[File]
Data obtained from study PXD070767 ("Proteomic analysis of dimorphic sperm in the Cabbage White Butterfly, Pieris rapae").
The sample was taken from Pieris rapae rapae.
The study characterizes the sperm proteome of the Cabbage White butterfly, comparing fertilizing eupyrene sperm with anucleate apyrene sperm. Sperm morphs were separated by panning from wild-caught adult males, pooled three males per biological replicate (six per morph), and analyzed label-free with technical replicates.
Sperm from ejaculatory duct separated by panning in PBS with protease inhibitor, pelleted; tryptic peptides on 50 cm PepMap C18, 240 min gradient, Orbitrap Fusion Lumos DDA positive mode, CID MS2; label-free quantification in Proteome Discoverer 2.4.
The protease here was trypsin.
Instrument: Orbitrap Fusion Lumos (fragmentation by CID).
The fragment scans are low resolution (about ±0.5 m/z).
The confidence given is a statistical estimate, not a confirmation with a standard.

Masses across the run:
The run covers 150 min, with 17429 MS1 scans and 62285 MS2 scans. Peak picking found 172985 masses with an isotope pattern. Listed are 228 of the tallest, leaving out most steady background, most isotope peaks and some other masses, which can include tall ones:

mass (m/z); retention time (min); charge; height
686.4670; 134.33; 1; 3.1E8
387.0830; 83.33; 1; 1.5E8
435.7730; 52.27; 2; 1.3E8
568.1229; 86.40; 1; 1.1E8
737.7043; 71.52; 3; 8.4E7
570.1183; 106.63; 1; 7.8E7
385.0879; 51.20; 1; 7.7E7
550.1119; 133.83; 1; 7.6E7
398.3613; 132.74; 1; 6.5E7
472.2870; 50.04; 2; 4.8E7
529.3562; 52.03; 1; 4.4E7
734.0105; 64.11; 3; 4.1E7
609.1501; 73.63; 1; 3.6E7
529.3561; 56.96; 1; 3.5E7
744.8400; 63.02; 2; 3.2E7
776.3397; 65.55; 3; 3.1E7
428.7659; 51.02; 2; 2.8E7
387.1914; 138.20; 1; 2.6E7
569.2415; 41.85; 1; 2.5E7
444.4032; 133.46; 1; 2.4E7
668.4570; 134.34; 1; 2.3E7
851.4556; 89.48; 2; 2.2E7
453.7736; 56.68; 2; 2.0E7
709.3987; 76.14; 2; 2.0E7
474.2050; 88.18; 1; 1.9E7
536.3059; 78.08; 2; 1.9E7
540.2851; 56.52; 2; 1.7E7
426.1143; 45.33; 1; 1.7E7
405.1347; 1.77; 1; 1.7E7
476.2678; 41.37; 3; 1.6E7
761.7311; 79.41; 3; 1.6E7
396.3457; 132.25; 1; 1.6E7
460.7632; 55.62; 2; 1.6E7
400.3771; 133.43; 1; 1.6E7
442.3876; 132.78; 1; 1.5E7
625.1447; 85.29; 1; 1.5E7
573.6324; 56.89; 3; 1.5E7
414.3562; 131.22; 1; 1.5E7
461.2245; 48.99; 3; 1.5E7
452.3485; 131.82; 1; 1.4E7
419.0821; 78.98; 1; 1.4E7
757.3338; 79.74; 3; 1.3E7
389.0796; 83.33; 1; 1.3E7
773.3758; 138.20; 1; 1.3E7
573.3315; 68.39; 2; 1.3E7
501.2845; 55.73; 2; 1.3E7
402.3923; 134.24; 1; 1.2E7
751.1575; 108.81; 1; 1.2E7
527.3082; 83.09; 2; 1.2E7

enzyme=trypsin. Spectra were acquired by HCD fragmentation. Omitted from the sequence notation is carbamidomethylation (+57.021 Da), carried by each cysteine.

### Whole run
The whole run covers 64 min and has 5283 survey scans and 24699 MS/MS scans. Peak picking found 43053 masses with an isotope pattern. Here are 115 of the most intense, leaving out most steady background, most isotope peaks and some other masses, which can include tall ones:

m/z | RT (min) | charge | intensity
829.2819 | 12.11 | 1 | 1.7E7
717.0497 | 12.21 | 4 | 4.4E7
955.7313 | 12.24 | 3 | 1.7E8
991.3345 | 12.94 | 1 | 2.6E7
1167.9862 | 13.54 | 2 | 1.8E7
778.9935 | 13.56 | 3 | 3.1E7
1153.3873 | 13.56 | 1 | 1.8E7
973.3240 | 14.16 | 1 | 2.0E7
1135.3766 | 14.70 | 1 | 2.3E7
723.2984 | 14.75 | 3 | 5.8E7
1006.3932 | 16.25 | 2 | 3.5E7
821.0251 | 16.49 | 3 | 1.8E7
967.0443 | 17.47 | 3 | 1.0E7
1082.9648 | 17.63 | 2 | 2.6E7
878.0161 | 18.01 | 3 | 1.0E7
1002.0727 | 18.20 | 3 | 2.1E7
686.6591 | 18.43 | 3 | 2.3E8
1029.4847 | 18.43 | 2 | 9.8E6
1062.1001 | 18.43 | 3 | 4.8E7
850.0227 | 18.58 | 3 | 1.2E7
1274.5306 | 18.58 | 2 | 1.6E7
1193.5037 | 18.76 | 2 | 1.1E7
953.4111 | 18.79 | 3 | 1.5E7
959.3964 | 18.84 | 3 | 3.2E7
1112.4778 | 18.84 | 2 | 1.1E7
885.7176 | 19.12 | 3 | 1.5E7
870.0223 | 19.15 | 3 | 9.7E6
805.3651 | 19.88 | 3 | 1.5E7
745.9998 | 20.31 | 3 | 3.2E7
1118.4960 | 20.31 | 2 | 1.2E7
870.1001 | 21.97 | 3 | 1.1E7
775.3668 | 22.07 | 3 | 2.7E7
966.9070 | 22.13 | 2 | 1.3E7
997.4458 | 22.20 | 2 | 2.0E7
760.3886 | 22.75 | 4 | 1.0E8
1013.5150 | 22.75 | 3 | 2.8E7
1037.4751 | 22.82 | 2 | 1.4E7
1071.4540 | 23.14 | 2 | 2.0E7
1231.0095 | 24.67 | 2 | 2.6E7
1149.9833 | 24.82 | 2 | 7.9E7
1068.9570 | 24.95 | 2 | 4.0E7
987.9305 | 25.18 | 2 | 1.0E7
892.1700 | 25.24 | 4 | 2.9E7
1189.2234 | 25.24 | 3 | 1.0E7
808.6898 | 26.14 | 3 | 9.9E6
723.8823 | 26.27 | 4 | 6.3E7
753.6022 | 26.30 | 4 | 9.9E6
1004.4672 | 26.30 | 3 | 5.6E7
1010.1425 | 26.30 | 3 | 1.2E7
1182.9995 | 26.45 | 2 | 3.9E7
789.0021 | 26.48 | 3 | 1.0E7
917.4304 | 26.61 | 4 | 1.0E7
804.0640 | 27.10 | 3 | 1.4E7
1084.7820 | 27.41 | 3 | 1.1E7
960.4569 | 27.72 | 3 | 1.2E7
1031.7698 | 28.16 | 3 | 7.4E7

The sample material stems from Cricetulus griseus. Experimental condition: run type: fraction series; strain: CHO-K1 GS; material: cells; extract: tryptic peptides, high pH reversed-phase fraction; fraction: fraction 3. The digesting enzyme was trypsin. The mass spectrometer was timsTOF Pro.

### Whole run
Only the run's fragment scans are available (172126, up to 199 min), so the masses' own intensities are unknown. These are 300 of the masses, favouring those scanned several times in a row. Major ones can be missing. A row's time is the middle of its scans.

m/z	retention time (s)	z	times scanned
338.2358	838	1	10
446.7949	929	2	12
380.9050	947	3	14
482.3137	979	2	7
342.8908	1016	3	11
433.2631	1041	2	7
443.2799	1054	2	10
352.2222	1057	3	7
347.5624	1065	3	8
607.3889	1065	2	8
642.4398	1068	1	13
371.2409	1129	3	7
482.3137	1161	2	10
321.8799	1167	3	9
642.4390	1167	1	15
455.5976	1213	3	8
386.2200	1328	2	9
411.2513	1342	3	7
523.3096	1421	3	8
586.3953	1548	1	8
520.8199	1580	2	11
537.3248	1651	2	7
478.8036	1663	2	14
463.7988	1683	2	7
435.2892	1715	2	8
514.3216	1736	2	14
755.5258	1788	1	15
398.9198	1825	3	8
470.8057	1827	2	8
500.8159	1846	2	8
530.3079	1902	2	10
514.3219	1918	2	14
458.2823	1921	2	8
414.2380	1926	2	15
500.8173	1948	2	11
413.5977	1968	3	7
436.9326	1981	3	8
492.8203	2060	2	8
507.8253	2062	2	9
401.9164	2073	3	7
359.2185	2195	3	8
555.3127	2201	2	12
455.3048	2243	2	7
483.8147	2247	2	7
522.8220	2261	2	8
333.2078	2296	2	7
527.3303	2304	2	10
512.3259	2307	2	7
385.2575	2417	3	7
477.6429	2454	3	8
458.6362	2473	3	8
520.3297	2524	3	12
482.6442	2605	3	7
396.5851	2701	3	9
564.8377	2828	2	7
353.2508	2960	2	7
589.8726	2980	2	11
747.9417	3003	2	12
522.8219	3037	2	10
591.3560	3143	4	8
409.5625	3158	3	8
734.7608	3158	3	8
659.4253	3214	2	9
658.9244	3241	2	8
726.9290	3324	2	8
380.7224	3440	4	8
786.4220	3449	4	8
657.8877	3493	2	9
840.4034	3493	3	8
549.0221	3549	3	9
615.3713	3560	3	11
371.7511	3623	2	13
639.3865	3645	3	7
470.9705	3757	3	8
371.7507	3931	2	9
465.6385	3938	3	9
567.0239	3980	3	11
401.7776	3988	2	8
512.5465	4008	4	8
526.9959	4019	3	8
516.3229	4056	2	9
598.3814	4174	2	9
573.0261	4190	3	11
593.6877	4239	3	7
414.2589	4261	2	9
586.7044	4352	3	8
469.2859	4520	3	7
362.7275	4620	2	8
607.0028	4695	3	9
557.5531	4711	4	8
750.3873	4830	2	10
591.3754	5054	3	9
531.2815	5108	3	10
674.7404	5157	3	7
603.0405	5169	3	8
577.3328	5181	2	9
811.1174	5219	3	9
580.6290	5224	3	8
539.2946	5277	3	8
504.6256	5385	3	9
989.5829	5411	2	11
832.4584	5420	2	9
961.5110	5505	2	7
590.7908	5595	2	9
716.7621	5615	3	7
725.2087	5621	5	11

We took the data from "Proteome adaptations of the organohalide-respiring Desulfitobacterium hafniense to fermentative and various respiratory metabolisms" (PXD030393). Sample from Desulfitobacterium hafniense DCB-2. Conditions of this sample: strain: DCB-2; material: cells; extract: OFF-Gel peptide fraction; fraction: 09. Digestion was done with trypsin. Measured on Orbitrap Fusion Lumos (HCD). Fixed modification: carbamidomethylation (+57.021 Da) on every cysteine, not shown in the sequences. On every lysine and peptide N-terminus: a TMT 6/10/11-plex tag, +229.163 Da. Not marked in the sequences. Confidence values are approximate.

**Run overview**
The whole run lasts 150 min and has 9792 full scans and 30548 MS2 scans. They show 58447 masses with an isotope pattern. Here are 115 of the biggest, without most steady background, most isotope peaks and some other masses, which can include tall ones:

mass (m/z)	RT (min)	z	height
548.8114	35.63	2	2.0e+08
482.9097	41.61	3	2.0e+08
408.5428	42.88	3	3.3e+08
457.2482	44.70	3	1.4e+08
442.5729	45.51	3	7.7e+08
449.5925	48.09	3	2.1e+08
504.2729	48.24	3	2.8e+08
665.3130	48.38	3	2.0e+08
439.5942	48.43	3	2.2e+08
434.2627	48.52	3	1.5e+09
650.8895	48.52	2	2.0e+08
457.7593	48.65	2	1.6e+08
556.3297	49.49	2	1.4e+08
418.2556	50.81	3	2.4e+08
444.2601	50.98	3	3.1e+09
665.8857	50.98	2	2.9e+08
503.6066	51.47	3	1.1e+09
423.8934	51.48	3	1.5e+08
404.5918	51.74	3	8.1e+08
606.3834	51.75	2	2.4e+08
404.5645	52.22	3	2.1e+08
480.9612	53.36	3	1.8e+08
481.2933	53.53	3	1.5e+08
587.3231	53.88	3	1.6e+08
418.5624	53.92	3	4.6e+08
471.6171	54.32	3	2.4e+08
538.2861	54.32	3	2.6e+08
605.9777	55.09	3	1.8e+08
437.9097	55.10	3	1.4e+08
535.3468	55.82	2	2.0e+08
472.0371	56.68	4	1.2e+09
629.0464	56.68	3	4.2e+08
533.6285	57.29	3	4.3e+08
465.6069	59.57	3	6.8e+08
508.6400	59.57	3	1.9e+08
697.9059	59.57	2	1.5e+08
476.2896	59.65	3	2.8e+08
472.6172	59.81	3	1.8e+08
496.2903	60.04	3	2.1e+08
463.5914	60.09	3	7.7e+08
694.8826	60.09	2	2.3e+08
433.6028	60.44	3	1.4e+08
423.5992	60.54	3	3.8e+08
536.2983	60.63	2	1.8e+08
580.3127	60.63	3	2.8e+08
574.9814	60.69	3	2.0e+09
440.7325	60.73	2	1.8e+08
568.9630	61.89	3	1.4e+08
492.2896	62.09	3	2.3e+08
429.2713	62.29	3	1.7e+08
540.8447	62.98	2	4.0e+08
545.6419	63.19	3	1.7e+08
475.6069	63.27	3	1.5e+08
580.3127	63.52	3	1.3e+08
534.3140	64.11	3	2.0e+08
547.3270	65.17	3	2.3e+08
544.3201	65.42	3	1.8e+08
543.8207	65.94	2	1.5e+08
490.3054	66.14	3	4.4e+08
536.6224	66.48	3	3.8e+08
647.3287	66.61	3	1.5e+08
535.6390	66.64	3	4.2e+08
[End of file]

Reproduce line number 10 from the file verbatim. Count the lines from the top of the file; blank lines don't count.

The run covers 150 min, with 17429 MS1 scans and 62285 MS2 scans. Peak picking found 172985 masses with an isotope pattern. Listed are 228 of the tallest, leaving out most steady background, most isotope peaks and some other masses, which can include tall ones: